Personal Progress (well, maybe not exactly) on the ECT Front

After a series of uncomfortable phone calls and leaving voicemails for everyone in Seattle capable of administering ECT, bits of useful information started to trickle in. The information was useful because it let me know that my options are extremely limited (many hospitals here that provide ECT have apparently moved away from treating patients with medicaid) but I was able to set up a consultation with one of the leading psychiatrists at Northwest Hospital’s ECT unit.

While I’ve been interested in ECT for a while now, previously my mood swings were not in a position (predominantly depressive or manic, more ultradian cycling and mixed) to lend themselves to the immediate requirement of electroconvulsive therapy. Having my symptoms take a much more noticeable downward turn into depression lately made this seem like the perfect time to look into it again.

Beyond that, though, I wasn’t sure if I would be a good candidate for ECT right now. After all, I have just undergone some pretty significant physical health problems and two surgeries, one being relatively major. Ultimately, the consultation was to learn if I could even undergo the treatment right now in addition to finding out if it might help me.

I tried my best to explain this to the receptionist who tried to schedule me for ECT the following week before my consultation had even began.

The consultation itself was… uneventful. I’d already gone through one of these before at another hospital, but I wasn’t really expecting this psychiatrist to have a significantly less optimistic view on how ECT would probably go for me. While he said he wouldn’t tell me absolutely not to try it, it seemed unlikely the treatment would help my symptoms (based on the point I have reached trying almost every medication available with no improvement). He said that each medication I have tried and been resistant to has made the next subsequent medication more likely to fail. I don’t know if that is true or not, but that is the word on the street.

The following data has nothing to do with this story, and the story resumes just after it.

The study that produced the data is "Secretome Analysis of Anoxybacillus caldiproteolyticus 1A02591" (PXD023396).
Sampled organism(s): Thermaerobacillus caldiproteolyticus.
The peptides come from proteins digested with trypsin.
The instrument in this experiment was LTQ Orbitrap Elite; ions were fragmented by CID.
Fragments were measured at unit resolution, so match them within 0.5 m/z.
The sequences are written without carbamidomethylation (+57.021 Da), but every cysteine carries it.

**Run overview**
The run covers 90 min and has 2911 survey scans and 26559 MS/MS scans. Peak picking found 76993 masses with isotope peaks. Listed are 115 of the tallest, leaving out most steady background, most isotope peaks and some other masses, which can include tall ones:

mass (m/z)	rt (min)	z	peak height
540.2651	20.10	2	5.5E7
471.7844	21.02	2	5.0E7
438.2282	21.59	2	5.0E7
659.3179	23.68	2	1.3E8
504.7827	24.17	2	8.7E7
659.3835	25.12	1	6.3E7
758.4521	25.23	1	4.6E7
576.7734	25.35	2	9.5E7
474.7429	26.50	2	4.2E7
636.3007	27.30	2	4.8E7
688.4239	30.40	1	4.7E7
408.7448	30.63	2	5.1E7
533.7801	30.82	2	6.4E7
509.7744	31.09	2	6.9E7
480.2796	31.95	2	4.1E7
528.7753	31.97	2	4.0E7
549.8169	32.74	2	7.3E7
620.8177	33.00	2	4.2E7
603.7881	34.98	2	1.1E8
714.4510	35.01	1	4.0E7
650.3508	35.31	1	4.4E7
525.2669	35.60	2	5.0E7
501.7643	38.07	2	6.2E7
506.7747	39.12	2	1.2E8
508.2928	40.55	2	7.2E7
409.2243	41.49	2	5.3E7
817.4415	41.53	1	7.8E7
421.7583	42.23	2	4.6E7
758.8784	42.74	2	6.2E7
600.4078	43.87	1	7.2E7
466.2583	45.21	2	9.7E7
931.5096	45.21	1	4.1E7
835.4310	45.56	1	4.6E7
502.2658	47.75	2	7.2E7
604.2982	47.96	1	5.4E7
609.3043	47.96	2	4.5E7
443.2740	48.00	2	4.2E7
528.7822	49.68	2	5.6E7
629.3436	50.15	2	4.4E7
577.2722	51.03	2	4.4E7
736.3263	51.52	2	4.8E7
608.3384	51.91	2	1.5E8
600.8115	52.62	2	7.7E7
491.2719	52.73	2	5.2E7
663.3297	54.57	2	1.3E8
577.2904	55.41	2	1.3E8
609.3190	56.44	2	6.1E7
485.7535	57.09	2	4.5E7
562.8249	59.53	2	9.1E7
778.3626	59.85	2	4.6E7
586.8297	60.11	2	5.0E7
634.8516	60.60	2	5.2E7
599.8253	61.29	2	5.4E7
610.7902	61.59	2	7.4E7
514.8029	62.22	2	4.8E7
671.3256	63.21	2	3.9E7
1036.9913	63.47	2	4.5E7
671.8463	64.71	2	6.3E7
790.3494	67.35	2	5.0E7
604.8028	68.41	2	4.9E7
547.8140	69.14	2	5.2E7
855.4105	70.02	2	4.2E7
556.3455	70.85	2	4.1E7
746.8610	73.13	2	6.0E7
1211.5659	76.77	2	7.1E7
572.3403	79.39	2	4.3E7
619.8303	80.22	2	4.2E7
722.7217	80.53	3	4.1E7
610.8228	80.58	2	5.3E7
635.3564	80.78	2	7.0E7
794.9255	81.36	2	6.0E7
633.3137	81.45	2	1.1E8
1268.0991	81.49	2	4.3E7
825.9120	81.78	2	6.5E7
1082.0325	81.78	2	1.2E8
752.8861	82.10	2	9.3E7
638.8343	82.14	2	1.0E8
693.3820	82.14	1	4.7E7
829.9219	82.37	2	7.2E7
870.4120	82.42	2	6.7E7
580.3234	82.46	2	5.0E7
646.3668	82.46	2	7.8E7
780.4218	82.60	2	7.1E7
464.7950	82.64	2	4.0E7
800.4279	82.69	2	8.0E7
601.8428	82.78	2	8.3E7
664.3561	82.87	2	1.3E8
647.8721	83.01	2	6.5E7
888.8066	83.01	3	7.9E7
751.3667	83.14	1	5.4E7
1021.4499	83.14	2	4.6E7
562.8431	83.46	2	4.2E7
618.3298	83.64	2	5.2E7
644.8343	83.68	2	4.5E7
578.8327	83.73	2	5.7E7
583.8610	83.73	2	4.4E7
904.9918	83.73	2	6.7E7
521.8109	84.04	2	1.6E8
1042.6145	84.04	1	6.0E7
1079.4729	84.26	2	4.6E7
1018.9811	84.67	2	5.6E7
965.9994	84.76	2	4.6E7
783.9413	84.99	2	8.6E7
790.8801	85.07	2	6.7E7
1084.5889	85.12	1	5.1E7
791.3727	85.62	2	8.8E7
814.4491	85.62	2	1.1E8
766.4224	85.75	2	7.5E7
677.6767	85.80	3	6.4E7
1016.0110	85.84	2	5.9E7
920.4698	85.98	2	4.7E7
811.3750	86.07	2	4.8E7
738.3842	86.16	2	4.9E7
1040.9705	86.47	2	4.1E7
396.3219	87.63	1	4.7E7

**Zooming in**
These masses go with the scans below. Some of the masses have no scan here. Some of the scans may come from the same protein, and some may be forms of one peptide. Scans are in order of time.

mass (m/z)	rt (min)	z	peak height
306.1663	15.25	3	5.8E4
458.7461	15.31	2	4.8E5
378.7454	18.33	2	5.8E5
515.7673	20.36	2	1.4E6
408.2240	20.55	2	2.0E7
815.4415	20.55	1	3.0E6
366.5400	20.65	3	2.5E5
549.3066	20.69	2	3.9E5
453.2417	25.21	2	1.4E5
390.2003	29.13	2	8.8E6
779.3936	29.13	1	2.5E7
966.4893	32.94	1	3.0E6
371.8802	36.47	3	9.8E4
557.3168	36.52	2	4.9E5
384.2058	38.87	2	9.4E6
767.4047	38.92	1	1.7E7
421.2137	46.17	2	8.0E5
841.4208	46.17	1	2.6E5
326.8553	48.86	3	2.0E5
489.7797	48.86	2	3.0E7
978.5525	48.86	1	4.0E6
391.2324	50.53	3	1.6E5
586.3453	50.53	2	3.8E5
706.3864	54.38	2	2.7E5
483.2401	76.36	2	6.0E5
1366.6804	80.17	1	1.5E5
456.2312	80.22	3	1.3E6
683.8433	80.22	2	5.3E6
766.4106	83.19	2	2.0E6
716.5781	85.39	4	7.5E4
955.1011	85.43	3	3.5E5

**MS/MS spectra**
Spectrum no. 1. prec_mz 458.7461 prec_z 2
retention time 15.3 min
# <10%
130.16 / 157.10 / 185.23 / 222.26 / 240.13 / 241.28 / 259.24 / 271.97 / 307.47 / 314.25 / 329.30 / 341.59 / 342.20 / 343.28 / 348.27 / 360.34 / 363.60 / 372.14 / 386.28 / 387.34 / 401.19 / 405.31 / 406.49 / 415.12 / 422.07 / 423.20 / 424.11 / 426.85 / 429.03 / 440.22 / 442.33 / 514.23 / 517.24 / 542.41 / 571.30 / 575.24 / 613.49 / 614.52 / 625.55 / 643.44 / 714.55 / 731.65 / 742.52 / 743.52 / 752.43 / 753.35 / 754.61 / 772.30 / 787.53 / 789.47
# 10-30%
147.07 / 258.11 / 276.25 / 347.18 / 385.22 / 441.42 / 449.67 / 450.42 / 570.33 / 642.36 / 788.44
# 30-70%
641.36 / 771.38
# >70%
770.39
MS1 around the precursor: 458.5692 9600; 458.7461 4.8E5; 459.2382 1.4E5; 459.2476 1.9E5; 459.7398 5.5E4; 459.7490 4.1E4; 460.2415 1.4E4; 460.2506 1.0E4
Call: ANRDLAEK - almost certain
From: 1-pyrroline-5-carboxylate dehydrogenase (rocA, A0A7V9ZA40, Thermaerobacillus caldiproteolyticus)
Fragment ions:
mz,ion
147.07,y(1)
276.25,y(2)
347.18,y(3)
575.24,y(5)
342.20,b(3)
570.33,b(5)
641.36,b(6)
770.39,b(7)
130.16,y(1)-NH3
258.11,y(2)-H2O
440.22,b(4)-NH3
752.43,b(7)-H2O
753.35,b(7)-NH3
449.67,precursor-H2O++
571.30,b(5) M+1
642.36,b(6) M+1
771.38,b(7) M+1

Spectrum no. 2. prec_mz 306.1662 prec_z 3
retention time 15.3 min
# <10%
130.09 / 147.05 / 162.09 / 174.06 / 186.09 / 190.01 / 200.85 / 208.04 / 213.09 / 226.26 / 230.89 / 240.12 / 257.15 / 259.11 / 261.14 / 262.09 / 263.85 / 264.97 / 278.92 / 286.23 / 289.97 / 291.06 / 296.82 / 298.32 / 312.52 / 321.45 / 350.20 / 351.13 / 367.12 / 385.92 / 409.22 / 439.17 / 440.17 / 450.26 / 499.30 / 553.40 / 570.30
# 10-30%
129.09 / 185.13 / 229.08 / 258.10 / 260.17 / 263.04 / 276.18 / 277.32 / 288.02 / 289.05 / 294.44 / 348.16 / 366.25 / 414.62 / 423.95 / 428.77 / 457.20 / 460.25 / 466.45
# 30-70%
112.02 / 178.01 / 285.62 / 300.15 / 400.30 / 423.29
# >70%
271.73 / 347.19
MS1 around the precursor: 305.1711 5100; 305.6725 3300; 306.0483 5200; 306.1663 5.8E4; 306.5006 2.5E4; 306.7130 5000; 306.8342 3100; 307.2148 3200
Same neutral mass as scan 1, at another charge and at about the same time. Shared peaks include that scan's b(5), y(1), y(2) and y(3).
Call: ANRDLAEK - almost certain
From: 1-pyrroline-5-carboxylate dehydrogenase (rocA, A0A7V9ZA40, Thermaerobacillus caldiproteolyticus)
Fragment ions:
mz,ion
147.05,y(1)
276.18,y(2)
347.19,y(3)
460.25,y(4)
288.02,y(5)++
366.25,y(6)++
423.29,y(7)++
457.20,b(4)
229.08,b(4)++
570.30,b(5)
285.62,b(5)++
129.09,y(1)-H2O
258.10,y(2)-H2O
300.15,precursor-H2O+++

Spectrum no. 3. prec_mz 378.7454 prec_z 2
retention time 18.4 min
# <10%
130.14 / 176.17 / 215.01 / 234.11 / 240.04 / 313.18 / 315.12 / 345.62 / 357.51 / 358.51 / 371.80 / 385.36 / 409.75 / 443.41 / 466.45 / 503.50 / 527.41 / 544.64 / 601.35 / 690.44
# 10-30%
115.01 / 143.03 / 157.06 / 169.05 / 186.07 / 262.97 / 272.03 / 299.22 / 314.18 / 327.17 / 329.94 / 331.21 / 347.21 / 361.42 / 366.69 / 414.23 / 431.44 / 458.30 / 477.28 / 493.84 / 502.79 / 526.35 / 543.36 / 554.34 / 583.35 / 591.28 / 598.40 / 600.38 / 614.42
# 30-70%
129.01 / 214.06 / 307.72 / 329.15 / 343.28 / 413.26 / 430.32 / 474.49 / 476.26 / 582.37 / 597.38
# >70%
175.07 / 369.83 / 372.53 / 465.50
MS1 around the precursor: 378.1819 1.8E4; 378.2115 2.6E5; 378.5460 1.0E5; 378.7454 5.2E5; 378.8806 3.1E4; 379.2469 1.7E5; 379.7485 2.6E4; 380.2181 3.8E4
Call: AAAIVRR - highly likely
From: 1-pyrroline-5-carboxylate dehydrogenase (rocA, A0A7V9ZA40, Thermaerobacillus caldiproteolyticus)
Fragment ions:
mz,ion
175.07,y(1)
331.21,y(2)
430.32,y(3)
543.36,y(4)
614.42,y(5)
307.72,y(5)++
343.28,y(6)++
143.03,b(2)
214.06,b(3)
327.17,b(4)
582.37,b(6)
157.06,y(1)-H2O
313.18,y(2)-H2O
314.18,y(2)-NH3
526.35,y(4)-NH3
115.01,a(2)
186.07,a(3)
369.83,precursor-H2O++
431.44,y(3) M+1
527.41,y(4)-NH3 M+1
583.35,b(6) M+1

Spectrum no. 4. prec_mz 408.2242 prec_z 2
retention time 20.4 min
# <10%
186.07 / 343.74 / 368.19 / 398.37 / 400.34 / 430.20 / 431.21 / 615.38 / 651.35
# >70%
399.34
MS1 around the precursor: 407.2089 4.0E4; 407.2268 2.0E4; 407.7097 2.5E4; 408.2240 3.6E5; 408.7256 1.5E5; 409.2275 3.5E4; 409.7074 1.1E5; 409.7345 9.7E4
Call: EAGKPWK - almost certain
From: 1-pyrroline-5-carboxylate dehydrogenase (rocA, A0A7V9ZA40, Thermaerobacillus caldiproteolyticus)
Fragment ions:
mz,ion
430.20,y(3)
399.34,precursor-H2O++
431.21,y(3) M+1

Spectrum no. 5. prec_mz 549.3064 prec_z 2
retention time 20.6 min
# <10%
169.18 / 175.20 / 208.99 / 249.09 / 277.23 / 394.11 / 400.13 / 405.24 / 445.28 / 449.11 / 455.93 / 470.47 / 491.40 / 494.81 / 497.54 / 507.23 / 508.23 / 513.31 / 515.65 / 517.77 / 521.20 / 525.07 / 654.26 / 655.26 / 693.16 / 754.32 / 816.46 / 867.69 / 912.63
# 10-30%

He also told me that he would suggest I (here’s the baton) seek treatment through DBT (and the handoff) first before trying ECT. Unfortunately this proves to be a program even more difficult to get into than ECT in Seattle as it requires a lengthy wait on a waitlist (I’ve actually already been on the waitlist for two months before last weeks consultation) or about $5000 and a somewhat shorter wait on a waitlist.

I left the facility feeling surprisingly optimistic despite the news. I guess it was just nice to have someone tell me that even if they don’t know if what they have to offer will help me they could suggest something else. Normally people just tell me I’m screwed and do I “have any questions?”

For a while now I’ve kind of felt like “all roads lead to DBT” -at least, given my symptoms and everyday problems with human interaction, working, mood swings, etc. This time I am hoping that seeking out a case manager might be a better option than trying to do all the footwork myself. People don’t respond well to my… aggressive tone on the phone, and I don’t respond well to dickheads on the phone either.

At any rate, I will be shifting focus to moving toward DBT. The hospital said they would keep my file open and get all the necessary paperwork ready in case I changed my mind about doing ECT in the next month or two if I can’t get in to DBT.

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4 responses to “Personal Progress (well, maybe not exactly) on the ECT Front

  1. Good luck. Hopefully you can get fast-tracked!

  2. I found DBT to be very helpful. Best wishes to you

  3. I have done DBT programs and ECT (I am bipolar II) as well as run the gambit of drugs. If you have any questions, let me know…about any of it. Might not be able to answer it, but maybe I could try.

  4. I also am familiar with both CBT and DBT. I have had a series of TMS, returning next week for 6 maintenance treatments. I also had 21 treatments of ECT over a 6 month period in 2015. My BP2 is managed by my own self care, tms, talk therapy and a cocktail of drugs. I will not consent to ECT. I isolate and am empty and tired. Thank you for sharing your thoughts and info with us Sarah.
    Chris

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